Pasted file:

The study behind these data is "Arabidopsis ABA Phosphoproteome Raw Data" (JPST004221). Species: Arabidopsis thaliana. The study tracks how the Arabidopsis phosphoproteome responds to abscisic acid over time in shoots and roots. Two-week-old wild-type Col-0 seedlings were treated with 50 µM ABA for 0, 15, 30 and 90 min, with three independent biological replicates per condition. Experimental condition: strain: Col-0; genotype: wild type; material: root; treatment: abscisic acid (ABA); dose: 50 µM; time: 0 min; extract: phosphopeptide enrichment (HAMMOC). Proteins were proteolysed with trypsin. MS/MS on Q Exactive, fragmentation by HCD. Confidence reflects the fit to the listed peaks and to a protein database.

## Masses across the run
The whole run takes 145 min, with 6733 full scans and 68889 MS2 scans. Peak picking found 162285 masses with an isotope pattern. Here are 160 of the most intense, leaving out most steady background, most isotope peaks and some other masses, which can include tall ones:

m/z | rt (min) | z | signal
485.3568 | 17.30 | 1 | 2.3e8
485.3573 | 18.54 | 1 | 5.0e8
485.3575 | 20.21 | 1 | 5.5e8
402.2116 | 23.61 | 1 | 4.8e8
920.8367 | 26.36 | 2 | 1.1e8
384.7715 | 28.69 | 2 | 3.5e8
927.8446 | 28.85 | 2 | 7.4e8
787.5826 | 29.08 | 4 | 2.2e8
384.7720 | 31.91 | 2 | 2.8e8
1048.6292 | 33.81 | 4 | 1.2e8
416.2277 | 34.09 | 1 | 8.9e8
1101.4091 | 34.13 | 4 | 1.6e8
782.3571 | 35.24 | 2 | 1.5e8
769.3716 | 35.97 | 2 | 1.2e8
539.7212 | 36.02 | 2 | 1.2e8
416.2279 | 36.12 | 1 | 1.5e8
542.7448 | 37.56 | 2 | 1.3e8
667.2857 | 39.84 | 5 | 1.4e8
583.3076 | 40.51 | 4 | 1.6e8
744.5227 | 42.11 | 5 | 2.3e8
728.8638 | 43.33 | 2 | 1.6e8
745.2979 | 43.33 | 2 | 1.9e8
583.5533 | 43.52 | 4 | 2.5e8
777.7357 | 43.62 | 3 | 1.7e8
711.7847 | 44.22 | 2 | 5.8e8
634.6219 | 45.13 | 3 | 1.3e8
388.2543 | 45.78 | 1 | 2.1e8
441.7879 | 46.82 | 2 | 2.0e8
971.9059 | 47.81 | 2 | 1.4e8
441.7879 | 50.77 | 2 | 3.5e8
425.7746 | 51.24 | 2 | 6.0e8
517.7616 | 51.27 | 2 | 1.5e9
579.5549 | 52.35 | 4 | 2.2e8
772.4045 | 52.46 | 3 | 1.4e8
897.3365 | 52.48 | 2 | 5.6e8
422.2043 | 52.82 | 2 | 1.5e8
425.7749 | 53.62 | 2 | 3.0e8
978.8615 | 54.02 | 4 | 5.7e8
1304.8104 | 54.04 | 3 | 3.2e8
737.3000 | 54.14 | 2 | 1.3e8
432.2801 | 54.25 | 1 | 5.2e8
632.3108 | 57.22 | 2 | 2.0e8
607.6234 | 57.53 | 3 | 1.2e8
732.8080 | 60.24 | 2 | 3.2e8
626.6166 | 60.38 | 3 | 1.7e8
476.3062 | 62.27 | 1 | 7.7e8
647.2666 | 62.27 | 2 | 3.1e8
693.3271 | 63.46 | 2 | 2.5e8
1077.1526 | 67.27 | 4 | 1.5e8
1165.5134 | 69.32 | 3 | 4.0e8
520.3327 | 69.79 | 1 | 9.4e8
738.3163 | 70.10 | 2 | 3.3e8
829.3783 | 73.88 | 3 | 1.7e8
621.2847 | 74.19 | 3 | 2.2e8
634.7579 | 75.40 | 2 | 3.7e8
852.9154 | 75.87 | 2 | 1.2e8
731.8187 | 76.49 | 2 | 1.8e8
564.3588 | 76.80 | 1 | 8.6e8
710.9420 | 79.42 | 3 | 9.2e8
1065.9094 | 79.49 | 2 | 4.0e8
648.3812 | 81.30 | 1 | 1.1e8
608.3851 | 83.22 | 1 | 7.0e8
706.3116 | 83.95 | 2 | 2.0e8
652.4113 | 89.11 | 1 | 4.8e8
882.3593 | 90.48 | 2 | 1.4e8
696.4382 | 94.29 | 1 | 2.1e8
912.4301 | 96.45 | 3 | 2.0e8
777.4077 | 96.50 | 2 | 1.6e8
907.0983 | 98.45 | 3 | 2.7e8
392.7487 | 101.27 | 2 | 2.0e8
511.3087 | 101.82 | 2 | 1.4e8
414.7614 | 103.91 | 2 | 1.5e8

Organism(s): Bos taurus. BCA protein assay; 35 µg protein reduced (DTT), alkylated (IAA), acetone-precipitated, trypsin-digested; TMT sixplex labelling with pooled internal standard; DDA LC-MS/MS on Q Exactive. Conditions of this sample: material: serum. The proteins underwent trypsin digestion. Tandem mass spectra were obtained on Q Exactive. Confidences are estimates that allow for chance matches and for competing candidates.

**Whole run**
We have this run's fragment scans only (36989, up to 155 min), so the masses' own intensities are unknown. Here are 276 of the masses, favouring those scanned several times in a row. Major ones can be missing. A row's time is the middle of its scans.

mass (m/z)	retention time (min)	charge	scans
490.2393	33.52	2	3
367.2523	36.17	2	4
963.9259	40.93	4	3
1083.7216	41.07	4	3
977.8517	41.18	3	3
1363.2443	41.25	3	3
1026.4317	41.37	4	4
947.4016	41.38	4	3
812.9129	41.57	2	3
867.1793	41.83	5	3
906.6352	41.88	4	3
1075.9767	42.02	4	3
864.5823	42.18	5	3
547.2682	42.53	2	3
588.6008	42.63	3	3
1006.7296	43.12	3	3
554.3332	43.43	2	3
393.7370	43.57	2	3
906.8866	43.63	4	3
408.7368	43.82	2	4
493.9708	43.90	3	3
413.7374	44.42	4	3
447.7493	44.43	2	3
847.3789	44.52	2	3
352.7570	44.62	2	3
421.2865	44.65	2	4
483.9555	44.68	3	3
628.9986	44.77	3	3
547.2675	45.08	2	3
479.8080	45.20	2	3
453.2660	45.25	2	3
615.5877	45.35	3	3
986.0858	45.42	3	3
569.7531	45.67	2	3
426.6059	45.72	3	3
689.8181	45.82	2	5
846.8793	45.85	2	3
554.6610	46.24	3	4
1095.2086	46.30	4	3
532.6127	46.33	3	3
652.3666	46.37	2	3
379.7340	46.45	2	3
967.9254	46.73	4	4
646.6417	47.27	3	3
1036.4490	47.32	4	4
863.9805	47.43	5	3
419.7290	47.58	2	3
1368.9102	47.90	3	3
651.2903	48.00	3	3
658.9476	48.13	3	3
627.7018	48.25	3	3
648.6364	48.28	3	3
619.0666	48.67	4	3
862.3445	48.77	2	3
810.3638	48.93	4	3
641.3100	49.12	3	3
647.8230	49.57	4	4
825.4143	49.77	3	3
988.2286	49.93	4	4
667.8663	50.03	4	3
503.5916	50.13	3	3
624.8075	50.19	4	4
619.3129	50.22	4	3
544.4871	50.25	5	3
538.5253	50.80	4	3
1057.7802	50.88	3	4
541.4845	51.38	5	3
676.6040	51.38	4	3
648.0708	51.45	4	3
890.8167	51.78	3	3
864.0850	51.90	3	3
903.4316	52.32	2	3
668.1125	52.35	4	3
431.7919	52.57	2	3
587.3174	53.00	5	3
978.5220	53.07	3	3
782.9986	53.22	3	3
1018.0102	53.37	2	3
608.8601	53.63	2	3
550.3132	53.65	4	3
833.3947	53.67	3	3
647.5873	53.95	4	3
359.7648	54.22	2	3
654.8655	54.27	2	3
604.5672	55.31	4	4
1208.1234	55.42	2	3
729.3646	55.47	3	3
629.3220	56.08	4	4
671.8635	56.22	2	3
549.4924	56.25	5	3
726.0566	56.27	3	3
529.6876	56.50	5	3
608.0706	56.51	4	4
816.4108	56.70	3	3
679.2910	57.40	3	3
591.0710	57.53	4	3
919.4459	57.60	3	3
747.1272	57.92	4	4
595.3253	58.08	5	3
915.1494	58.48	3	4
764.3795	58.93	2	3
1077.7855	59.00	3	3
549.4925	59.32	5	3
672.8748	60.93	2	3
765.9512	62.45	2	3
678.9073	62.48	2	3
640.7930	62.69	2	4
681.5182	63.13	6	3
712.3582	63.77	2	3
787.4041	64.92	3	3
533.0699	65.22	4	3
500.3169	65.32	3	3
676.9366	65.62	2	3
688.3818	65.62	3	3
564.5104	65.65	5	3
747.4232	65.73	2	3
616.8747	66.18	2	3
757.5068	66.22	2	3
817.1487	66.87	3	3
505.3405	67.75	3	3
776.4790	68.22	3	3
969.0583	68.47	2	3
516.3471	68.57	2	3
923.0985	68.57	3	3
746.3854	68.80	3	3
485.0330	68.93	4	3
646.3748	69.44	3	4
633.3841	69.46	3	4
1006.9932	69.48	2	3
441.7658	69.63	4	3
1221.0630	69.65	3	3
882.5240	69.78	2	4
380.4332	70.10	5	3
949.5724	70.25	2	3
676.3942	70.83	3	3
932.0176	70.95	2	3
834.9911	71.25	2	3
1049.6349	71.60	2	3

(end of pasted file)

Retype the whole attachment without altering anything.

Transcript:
The study behind these data is "Arabidopsis ABA Phosphoproteome Raw Data" (JPST004221). Species: Arabidopsis thaliana. The study tracks how the Arabidopsis phosphoproteome responds to abscisic acid over time in shoots and roots. Two-week-old wild-type Col-0 seedlings were treated with 50 µM ABA for 0, 15, 30 and 90 min, with three independent biological replicates per condition. Experimental condition: strain: Col-0; genotype: wild type; material: root; treatment: abscisic acid (ABA); dose: 50 µM; time: 0 min; extract: phosphopeptide enrichment (HAMMOC). Proteins were proteolysed with trypsin. MS/MS on Q Exactive, fragmentation by HCD. Confidence reflects the fit to the listed peaks and to a protein database.

## Masses across the run
The whole run takes 145 min, with 6733 full scans and 68889 MS2 scans. Peak picking found 162285 masses with an isotope pattern. Here are 160 of the most intense, leaving out most steady background, most isotope peaks and some other masses, which can include tall ones:

m/z | rt (min) | z | signal
485.3568 | 17.30 | 1 | 2.3e8
485.3573 | 18.54 | 1 | 5.0e8
485.3575 | 20.21 | 1 | 5.5e8
402.2116 | 23.61 | 1 | 4.8e8
920.8367 | 26.36 | 2 | 1.1e8
384.7715 | 28.69 | 2 | 3.5e8
927.8446 | 28.85 | 2 | 7.4e8
787.5826 | 29.08 | 4 | 2.2e8
384.7720 | 31.91 | 2 | 2.8e8
1048.6292 | 33.81 | 4 | 1.2e8
416.2277 | 34.09 | 1 | 8.9e8
1101.4091 | 34.13 | 4 | 1.6e8
782.3571 | 35.24 | 2 | 1.5e8
769.3716 | 35.97 | 2 | 1.2e8
539.7212 | 36.02 | 2 | 1.2e8
416.2279 | 36.12 | 1 | 1.5e8
542.7448 | 37.56 | 2 | 1.3e8
667.2857 | 39.84 | 5 | 1.4e8
583.3076 | 40.51 | 4 | 1.6e8
744.5227 | 42.11 | 5 | 2.3e8
728.8638 | 43.33 | 2 | 1.6e8
745.2979 | 43.33 | 2 | 1.9e8
583.5533 | 43.52 | 4 | 2.5e8
777.7357 | 43.62 | 3 | 1.7e8
711.7847 | 44.22 | 2 | 5.8e8
634.6219 | 45.13 | 3 | 1.3e8
388.2543 | 45.78 | 1 | 2.1e8
441.7879 | 46.82 | 2 | 2.0e8
971.9059 | 47.81 | 2 | 1.4e8
441.7879 | 50.77 | 2 | 3.5e8
425.7746 | 51.24 | 2 | 6.0e8
517.7616 | 51.27 | 2 | 1.5e9
579.5549 | 52.35 | 4 | 2.2e8
772.4045 | 52.46 | 3 | 1.4e8
897.3365 | 52.48 | 2 | 5.6e8
422.2043 | 52.82 | 2 | 1.5e8
425.7749 | 53.62 | 2 | 3.0e8
978.8615 | 54.02 | 4 | 5.7e8
1304.8104 | 54.04 | 3 | 3.2e8
737.3000 | 54.14 | 2 | 1.3e8
432.2801 | 54.25 | 1 | 5.2e8
632.3108 | 57.22 | 2 | 2.0e8
607.6234 | 57.53 | 3 | 1.2e8
732.8080 | 60.24 | 2 | 3.2e8
626.6166 | 60.38 | 3 | 1.7e8
476.3062 | 62.27 | 1 | 7.7e8
647.2666 | 62.27 | 2 | 3.1e8
693.3271 | 63.46 | 2 | 2.5e8
1077.1526 | 67.27 | 4 | 1.5e8
1165.5134 | 69.32 | 3 | 4.0e8
520.3327 | 69.79 | 1 | 9.4e8
738.3163 | 70.10 | 2 | 3.3e8
829.3783 | 73.88 | 3 | 1.7e8
621.2847 | 74.19 | 3 | 2.2e8
634.7579 | 75.40 | 2 | 3.7e8
852.9154 | 75.87 | 2 | 1.2e8
731.8187 | 76.49 | 2 | 1.8e8
564.3588 | 76.80 | 1 | 8.6e8
710.9420 | 79.42 | 3 | 9.2e8
1065.9094 | 79.49 | 2 | 4.0e8
648.3812 | 81.30 | 1 | 1.1e8
608.3851 | 83.22 | 1 | 7.0e8
706.3116 | 83.95 | 2 | 2.0e8
652.4113 | 89.11 | 1 | 4.8e8
882.3593 | 90.48 | 2 | 1.4e8
696.4382 | 94.29 | 1 | 2.1e8
912.4301 | 96.45 | 3 | 2.0e8
777.4077 | 96.50 | 2 | 1.6e8
907.0983 | 98.45 | 3 | 2.7e8
392.7487 | 101.27 | 2 | 2.0e8
511.3087 | 101.82 | 2 | 1.4e8
414.7614 | 103.91 | 2 | 1.5e8

Organism(s): Bos taurus. BCA protein assay; 35 µg protein reduced (DTT), alkylated (IAA), acetone-precipitated, trypsin-digested; TMT sixplex labelling with pooled internal standard; DDA LC-MS/MS on Q Exactive. Conditions of this sample: material: serum. The proteins underwent trypsin digestion. Tandem mass spectra were obtained on Q Exactive. Confidences are estimates that allow for chance matches and for competing candidates.

**Whole run**
We have this run's fragment scans only (36989, up to 155 min), so the masses' own intensities are unknown. Here are 276 of the masses, favouring those scanned several times in a row. Major ones can be missing. A row's time is the middle of its scans.

mass (m/z)	retention time (min)	charge	scans
490.2393	33.52	2	3
367.2523	36.17	2	4
963.9259	40.93	4	3
1083.7216	41.07	4	3
977.8517	41.18	3	3
1363.2443	41.25	3	3
1026.4317	41.37	4	4
947.4016	41.38	4	3
812.9129	41.57	2	3
867.1793	41.83	5	3
906.6352	41.88	4	3
1075.9767	42.02	4	3
864.5823	42.18	5	3
547.2682	42.53	2	3
588.6008	42.63	3	3
1006.7296	43.12	3	3
554.3332	43.43	2	3
393.7370	43.57	2	3
906.8866	43.63	4	3
408.7368	43.82	2	4
493.9708	43.90	3	3
413.7374	44.42	4	3
447.7493	44.43	2	3
847.3789	44.52	2	3
352.7570	44.62	2	3
421.2865	44.65	2	4
483.9555	44.68	3	3
628.9986	44.77	3	3
547.2675	45.08	2	3
479.8080	45.20	2	3
453.2660	45.25	2	3
615.5877	45.35	3	3
986.0858	45.42	3	3
569.7531	45.67	2	3
426.6059	45.72	3	3
689.8181	45.82	2	5
846.8793	45.85	2	3
554.6610	46.24	3	4
1095.2086	46.30	4	3
532.6127	46.33	3	3
652.3666	46.37	2	3
379.7340	46.45	2	3
967.9254	46.73	4	4
646.6417	47.27	3	3
1036.4490	47.32	4	4
863.9805	47.43	5	3
419.7290	47.58	2	3
1368.9102	47.90	3	3
651.2903	48.00	3	3
658.9476	48.13	3	3
627.7018	48.25	3	3
648.6364	48.28	3	3
619.0666	48.67	4	3
862.3445	48.77	2	3
810.3638	48.93	4	3
641.3100	49.12	3	3
647.8230	49.57	4	4
825.4143	49.77	3	3
988.2286	49.93	4	4
667.8663	50.03	4	3
503.5916	50.13	3	3
624.8075	50.19	4	4
619.3129	50.22	4	3
544.4871	50.25	5	3
538.5253	50.80	4	3
1057.7802	50.88	3	4
541.4845	51.38	5	3
676.6040	51.38	4	3
648.0708	51.45	4	3
890.8167	51.78	3	3
864.0850	51.90	3	3
903.4316	52.32	2	3
668.1125	52.35	4	3
431.7919	52.57	2	3
587.3174	53.00	5	3
978.5220	53.07	3	3
782.9986	53.22	3	3
1018.0102	53.37	2	3
608.8601	53.63	2	3
550.3132	53.65	4	3
833.3947	53.67	3	3
647.5873	53.95	4	3
359.7648	54.22	2	3
654.8655	54.27	2	3
604.5672	55.31	4	4
1208.1234	55.42	2	3
729.3646	55.47	3	3
629.3220	56.08	4	4
671.8635	56.22	2	3
549.4924	56.25	5	3
726.0566	56.27	3	3
529.6876	56.50	5	3
608.0706	56.51	4	4
816.4108	56.70	3	3
679.2910	57.40	3	3
591.0710	57.53	4	3
919.4459	57.60	3	3
747.1272	57.92	4	4
595.3253	58.08	5	3
915.1494	58.48	3	4
764.3795	58.93	2	3
1077.7855	59.00	3	3
549.4925	59.32	5	3
672.8748	60.93	2	3
765.9512	62.45	2	3
678.9073	62.48	2	3
640.7930	62.69	2	4
681.5182	63.13	6	3
712.3582	63.77	2	3
787.4041	64.92	3	3
533.0699	65.22	4	3
500.3169	65.32	3	3
676.9366	65.62	2	3
688.3818	65.62	3	3
564.5104	65.65	5	3
747.4232	65.73	2	3
616.8747	66.18	2	3
757.5068	66.22	2	3
817.1487	66.87	3	3
505.3405	67.75	3	3
776.4790	68.22	3	3
969.0583	68.47	2	3
516.3471	68.57	2	3
923.0985	68.57	3	3
746.3854	68.80	3	3
485.0330	68.93	4	3
646.3748	69.44	3	4
633.3841	69.46	3	4
1006.9932	69.48	2	3
441.7658	69.63	4	3
1221.0630	69.65	3	3
882.5240	69.78	2	4
380.4332	70.10	5	3
949.5724	70.25	2	3
676.3942	70.83	3	3
932.0176	70.95	2	3
834.9911	71.25	2	3
1049.6349	71.60	2	3